It was an unnverving thing, the ticking of the clock, which became moreso when one took into account the almost-silence of the study. It was as though the lack of other sounds amplified the soft click into an overwhelmingly percussive thunk, which it very well may have been in Eoin's mind. He was rather focused on the book, a journal, between his elbows, which had come to rest upon the desk before him, and this focus was perhaps the cause of the simplistic sound creating a rhythmic decline in concentration.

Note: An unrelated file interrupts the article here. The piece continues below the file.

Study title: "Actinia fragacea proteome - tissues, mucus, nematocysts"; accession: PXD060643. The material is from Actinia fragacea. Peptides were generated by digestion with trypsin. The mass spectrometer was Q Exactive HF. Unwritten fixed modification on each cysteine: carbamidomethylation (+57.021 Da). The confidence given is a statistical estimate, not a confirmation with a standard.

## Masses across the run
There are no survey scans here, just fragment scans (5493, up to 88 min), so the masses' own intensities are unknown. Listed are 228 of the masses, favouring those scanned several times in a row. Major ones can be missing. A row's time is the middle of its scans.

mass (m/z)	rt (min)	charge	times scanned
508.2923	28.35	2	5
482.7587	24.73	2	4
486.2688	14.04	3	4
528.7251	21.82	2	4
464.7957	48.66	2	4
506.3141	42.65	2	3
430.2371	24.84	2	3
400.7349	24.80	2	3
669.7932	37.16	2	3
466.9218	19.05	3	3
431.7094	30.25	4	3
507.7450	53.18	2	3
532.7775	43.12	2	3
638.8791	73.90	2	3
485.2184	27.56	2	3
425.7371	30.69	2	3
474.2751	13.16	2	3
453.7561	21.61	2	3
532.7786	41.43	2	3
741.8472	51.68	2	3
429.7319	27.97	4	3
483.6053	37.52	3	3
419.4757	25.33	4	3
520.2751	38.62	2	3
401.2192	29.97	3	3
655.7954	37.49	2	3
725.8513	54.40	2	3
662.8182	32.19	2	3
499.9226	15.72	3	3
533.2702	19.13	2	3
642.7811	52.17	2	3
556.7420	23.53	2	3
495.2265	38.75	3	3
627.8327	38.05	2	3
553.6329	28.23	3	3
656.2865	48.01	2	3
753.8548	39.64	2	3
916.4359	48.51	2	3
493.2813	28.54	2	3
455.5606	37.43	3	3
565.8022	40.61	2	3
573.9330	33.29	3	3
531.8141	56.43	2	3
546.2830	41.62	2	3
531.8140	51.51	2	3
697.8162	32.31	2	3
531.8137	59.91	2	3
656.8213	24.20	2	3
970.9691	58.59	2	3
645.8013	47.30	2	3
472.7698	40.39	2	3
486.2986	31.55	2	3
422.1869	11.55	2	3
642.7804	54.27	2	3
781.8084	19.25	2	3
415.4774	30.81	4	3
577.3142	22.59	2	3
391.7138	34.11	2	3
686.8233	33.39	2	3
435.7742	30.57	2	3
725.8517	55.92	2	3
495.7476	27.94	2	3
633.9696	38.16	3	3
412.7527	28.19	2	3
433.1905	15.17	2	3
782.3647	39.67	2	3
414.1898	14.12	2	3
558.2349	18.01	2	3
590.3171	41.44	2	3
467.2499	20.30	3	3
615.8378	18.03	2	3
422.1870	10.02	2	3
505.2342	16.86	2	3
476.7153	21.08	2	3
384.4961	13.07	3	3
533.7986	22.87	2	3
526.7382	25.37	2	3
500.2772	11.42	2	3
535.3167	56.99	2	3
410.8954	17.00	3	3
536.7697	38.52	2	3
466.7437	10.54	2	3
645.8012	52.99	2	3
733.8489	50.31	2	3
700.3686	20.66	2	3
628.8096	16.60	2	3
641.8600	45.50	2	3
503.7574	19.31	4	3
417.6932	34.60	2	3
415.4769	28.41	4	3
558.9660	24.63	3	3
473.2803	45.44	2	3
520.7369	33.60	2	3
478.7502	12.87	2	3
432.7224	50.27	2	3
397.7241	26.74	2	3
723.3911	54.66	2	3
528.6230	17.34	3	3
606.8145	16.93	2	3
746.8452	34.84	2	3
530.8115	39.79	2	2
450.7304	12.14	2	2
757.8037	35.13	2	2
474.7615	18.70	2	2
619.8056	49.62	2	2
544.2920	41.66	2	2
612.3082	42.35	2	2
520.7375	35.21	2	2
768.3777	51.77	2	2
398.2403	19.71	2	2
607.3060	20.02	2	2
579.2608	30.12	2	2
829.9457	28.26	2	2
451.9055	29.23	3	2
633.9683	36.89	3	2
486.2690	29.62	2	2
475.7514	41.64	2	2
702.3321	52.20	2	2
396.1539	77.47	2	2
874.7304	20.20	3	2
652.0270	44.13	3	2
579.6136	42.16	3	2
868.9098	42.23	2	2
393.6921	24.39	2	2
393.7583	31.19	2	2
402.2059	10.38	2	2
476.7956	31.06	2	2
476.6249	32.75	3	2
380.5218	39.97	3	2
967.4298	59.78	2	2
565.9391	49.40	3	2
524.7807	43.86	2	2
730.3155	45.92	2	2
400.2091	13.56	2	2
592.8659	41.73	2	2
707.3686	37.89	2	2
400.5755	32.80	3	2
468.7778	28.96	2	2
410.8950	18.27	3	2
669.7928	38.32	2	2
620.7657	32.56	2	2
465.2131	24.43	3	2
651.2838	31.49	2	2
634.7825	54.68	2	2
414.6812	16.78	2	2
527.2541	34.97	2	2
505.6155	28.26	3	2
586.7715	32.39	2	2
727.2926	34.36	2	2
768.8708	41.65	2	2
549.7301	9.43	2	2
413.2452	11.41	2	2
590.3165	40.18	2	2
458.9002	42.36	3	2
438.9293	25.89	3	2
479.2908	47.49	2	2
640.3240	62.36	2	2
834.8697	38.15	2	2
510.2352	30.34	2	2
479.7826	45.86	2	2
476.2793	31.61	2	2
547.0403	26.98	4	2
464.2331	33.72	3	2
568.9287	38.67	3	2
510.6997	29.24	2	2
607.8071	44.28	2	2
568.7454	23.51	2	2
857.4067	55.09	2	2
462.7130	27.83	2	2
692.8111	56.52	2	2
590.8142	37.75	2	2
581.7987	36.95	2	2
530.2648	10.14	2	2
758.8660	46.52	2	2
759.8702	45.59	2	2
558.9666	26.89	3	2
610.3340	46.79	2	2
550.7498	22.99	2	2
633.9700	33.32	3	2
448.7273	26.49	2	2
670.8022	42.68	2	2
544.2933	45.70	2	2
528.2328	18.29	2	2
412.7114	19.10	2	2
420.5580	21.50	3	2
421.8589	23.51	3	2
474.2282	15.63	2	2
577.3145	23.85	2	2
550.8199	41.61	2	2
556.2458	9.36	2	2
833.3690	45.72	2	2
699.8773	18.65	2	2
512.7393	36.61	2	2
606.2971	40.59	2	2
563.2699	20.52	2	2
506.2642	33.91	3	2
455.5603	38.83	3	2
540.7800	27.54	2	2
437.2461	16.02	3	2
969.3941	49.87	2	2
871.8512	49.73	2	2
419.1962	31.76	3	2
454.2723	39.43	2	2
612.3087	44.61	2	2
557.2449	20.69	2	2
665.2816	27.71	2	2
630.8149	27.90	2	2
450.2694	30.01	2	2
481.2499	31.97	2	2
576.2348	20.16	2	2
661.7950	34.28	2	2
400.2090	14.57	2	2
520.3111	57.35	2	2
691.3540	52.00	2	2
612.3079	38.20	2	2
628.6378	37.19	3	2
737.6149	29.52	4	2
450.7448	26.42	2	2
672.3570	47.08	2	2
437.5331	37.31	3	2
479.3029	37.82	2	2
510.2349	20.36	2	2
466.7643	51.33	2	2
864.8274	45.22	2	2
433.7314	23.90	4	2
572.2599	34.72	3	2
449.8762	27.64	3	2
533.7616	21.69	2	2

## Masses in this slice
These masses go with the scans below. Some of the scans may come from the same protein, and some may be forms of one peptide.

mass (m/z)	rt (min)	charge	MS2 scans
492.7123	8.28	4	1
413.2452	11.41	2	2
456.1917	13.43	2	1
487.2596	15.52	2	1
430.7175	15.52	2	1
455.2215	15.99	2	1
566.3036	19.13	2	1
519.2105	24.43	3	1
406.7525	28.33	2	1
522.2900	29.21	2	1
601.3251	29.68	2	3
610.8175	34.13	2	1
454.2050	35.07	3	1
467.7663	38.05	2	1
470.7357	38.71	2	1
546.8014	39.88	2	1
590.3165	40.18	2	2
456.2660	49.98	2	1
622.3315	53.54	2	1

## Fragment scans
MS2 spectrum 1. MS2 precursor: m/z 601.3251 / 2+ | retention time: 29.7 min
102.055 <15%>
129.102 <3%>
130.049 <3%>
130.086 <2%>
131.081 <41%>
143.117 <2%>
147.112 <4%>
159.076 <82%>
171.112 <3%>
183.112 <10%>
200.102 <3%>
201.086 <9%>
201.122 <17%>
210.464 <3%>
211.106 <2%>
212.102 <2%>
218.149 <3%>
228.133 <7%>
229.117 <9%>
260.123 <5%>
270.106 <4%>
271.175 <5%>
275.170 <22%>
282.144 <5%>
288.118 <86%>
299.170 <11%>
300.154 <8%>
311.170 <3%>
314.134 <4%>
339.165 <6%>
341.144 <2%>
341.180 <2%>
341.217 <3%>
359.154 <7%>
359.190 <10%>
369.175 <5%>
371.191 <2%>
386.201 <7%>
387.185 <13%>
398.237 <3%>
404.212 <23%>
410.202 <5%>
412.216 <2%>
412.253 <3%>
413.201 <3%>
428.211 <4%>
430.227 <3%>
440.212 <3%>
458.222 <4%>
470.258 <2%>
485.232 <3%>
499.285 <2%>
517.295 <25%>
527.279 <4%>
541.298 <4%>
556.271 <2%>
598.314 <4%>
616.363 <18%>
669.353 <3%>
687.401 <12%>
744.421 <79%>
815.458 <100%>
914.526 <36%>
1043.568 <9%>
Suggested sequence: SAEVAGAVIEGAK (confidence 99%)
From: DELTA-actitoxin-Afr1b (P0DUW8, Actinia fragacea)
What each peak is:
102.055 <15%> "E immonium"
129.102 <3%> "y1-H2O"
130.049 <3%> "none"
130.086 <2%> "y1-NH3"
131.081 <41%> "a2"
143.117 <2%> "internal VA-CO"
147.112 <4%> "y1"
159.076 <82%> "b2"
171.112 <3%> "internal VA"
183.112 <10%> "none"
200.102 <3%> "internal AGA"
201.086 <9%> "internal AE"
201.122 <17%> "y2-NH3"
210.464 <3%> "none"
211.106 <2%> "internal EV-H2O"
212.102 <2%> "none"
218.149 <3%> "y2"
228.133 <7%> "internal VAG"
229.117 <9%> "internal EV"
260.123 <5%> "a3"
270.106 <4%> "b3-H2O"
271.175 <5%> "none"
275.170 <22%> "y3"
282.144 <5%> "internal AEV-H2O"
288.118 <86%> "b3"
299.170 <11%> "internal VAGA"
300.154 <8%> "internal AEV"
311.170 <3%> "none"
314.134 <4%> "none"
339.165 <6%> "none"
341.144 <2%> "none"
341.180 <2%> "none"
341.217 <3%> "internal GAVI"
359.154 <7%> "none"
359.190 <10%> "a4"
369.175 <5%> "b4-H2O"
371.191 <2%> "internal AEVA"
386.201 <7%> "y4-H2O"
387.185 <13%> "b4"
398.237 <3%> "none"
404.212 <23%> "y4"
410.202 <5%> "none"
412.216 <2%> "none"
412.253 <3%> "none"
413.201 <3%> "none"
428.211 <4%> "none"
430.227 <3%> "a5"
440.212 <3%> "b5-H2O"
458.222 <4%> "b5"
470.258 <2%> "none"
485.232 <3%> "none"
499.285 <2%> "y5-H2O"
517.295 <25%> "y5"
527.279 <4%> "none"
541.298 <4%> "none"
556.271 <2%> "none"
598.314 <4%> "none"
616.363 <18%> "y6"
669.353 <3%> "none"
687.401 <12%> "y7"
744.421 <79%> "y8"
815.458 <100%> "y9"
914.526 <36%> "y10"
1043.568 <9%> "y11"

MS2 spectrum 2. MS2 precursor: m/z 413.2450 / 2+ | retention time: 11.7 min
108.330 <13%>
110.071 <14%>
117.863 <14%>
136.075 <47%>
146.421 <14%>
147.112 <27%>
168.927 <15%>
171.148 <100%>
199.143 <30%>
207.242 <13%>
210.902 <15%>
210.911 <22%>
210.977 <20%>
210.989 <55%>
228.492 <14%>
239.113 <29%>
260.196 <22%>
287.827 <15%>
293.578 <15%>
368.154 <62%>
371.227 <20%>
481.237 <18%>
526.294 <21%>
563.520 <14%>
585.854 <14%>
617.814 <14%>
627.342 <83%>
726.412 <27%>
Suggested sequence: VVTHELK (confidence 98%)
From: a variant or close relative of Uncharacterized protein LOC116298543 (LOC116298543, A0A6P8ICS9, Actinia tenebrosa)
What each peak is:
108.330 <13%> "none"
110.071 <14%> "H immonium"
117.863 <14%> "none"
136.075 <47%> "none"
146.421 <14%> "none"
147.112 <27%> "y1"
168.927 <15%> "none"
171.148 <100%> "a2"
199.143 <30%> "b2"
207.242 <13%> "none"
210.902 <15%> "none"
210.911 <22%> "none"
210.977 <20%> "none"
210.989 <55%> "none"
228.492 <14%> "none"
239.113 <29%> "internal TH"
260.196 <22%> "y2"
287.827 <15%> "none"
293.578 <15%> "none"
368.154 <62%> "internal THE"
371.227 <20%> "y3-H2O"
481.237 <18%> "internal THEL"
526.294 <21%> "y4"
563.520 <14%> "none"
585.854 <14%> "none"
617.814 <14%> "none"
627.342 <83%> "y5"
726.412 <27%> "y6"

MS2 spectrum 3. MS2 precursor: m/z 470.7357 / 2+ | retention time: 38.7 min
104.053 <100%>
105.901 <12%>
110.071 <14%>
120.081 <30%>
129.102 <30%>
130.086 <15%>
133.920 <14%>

A knock at the door, gentle but insistent, was enough to rouse Eoin from his investigation.
"Come," he said simply, and the door's latch popped, allowing it to sway open.
Eoin did not bother to raise his head. Firstly, he paused his reading and directed his focus toward the visitor. Visitor? No. Intruder. That was what he sensed. A quick glance, dare he risk it, would have revealed nothing. Eoin knew this. There was a cloud of sorts, a darkness about the thing, clingi